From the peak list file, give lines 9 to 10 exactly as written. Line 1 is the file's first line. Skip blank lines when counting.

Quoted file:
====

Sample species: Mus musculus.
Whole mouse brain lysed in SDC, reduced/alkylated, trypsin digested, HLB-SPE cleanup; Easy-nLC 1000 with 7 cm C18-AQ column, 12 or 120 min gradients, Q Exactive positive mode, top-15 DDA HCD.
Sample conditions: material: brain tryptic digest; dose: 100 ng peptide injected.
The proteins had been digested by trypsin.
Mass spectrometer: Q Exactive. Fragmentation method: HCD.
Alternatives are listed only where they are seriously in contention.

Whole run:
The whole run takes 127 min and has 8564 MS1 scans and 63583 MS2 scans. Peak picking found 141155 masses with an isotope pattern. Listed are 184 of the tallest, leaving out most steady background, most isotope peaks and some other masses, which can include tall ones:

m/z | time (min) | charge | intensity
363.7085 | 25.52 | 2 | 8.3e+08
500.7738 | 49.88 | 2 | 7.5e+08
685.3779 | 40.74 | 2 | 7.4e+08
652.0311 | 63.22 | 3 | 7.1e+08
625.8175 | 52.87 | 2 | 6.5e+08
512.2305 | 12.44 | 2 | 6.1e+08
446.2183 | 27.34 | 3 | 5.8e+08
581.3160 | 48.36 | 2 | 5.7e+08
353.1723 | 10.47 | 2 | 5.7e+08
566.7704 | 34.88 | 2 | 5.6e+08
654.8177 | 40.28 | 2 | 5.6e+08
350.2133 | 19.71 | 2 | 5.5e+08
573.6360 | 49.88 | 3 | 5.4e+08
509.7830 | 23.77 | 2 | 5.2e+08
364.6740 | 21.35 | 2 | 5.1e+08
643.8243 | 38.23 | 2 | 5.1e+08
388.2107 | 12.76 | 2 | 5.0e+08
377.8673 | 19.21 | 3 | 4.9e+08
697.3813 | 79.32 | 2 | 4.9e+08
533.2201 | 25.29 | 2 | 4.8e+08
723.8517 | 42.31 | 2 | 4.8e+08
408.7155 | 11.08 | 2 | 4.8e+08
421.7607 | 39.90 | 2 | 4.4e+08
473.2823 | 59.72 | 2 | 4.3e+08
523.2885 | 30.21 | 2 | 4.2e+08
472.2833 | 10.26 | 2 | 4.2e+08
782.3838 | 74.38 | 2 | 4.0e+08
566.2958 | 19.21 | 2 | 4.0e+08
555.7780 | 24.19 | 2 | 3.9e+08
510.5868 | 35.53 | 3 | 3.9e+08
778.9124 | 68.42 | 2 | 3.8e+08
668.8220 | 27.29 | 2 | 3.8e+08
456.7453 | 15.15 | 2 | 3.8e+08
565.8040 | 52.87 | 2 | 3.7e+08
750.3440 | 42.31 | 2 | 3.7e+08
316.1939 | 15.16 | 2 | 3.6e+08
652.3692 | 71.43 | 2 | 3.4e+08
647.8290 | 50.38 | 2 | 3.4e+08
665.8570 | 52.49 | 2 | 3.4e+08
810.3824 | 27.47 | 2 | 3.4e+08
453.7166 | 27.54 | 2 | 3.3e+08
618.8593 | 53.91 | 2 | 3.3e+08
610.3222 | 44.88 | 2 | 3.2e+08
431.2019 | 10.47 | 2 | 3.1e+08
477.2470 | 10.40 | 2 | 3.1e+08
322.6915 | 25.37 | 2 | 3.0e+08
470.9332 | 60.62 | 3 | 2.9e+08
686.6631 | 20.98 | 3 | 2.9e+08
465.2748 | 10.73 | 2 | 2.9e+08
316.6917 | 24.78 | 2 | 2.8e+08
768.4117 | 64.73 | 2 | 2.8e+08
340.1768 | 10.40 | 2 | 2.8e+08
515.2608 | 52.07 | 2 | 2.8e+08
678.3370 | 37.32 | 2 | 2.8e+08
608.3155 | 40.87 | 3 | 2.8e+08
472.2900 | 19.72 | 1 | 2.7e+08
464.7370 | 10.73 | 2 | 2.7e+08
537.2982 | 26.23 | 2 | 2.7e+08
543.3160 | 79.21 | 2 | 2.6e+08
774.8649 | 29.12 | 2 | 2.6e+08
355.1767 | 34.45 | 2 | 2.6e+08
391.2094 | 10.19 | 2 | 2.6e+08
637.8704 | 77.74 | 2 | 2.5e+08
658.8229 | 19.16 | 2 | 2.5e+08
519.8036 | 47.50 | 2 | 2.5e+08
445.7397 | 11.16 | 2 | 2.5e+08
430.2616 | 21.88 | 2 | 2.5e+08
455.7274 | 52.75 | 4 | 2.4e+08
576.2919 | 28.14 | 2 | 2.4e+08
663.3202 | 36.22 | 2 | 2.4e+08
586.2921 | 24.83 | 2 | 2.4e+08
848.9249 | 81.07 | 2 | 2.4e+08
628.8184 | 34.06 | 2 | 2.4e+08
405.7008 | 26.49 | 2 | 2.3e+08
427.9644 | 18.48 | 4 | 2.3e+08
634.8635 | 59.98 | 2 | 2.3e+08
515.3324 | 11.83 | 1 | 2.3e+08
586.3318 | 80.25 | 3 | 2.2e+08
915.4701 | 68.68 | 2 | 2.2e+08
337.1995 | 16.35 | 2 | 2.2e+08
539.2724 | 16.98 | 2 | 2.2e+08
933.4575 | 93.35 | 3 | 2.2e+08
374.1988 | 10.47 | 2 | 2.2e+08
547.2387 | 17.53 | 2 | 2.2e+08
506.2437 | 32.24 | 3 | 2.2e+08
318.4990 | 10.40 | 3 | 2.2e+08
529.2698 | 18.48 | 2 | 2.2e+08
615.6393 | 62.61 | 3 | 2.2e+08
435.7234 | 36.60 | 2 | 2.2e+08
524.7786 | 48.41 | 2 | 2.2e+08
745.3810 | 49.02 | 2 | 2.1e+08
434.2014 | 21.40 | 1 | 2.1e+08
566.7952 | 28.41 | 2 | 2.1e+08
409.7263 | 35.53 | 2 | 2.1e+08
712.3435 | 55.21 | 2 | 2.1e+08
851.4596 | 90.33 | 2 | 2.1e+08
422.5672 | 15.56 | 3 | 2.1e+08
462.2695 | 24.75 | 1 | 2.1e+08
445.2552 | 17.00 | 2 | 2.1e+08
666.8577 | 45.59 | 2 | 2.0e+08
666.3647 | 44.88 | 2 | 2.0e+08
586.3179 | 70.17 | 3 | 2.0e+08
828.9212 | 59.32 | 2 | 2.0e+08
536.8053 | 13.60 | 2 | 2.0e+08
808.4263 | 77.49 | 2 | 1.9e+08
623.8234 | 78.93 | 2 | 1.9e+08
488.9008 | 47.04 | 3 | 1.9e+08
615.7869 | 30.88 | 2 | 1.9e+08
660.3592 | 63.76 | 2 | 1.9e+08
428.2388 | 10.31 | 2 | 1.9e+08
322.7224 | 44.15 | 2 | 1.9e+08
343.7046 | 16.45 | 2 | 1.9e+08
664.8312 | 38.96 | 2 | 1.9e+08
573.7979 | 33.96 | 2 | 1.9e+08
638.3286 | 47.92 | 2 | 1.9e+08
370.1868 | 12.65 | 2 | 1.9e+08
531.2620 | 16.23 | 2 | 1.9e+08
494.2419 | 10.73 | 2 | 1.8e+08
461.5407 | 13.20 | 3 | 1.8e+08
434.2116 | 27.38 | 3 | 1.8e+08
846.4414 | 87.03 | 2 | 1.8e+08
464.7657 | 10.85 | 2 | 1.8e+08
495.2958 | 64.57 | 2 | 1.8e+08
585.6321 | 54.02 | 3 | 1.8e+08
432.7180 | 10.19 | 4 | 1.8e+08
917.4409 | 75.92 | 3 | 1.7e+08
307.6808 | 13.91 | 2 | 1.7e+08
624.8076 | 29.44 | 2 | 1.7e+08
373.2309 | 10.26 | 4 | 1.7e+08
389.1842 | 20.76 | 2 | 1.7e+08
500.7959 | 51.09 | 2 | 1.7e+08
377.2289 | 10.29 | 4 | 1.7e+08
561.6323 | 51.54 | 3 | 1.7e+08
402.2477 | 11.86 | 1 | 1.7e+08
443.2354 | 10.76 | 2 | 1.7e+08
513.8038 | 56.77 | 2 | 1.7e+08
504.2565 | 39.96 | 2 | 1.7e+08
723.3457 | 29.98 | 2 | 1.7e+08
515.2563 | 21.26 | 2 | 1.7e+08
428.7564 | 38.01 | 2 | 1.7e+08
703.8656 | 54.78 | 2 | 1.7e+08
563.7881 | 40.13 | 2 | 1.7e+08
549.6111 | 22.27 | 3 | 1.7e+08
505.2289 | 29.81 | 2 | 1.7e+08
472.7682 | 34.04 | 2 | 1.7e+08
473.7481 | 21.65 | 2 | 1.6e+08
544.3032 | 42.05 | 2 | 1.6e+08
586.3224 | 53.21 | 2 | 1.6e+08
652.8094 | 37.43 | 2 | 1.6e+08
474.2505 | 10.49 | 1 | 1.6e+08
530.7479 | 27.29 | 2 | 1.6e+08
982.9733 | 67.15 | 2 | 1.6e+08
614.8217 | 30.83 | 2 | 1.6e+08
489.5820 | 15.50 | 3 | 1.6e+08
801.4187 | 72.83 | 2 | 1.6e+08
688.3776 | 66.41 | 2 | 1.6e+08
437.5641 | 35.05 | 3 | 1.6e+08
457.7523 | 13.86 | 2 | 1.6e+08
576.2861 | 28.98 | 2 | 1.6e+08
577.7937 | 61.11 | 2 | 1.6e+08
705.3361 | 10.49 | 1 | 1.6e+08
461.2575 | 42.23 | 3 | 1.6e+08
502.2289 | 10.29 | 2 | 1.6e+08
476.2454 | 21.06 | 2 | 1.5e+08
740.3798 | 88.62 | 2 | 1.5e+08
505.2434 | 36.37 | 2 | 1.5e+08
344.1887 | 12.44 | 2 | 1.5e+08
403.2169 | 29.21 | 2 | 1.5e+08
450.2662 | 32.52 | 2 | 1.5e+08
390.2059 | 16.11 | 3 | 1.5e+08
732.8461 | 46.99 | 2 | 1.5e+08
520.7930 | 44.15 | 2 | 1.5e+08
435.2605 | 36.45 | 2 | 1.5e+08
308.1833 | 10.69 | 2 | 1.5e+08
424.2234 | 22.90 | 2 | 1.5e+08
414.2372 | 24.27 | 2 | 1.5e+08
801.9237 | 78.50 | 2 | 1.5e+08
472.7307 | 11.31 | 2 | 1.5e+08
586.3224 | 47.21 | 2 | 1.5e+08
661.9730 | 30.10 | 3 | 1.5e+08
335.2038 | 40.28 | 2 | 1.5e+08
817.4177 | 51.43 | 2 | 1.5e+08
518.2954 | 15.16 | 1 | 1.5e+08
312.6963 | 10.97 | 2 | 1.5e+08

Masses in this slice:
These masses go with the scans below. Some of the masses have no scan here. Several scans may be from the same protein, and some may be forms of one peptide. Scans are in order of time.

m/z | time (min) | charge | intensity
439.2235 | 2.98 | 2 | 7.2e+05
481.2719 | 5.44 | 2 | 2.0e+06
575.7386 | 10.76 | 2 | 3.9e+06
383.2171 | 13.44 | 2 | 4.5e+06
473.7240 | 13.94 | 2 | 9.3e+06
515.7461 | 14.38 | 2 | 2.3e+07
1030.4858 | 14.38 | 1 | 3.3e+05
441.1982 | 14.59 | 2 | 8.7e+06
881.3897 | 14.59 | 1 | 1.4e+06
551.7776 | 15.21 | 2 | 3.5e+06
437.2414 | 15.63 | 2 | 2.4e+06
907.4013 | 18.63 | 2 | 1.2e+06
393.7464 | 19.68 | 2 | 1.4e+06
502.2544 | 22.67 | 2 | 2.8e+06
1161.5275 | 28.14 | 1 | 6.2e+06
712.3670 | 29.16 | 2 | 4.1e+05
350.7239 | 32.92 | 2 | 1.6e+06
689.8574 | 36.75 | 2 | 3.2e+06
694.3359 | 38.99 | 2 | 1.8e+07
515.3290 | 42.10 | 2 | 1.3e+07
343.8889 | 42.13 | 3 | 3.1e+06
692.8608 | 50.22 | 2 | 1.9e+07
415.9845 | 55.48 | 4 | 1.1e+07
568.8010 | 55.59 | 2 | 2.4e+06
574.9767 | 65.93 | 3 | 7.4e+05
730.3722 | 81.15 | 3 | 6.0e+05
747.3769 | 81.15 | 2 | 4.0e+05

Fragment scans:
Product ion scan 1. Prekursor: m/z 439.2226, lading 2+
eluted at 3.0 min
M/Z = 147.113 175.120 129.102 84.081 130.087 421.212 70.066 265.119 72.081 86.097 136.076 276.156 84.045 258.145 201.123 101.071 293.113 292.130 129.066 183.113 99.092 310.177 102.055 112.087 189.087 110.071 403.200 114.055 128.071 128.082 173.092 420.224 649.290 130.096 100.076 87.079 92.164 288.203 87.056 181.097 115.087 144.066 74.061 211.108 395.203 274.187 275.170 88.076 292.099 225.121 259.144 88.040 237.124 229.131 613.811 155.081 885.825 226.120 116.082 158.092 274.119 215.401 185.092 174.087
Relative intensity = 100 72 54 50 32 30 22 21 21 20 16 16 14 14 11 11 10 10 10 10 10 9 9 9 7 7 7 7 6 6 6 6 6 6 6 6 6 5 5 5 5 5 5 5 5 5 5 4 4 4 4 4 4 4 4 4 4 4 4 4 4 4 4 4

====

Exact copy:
m/z | time (min) | charge | intensity
363.7085 | 25.52 | 2 | 8.3e+08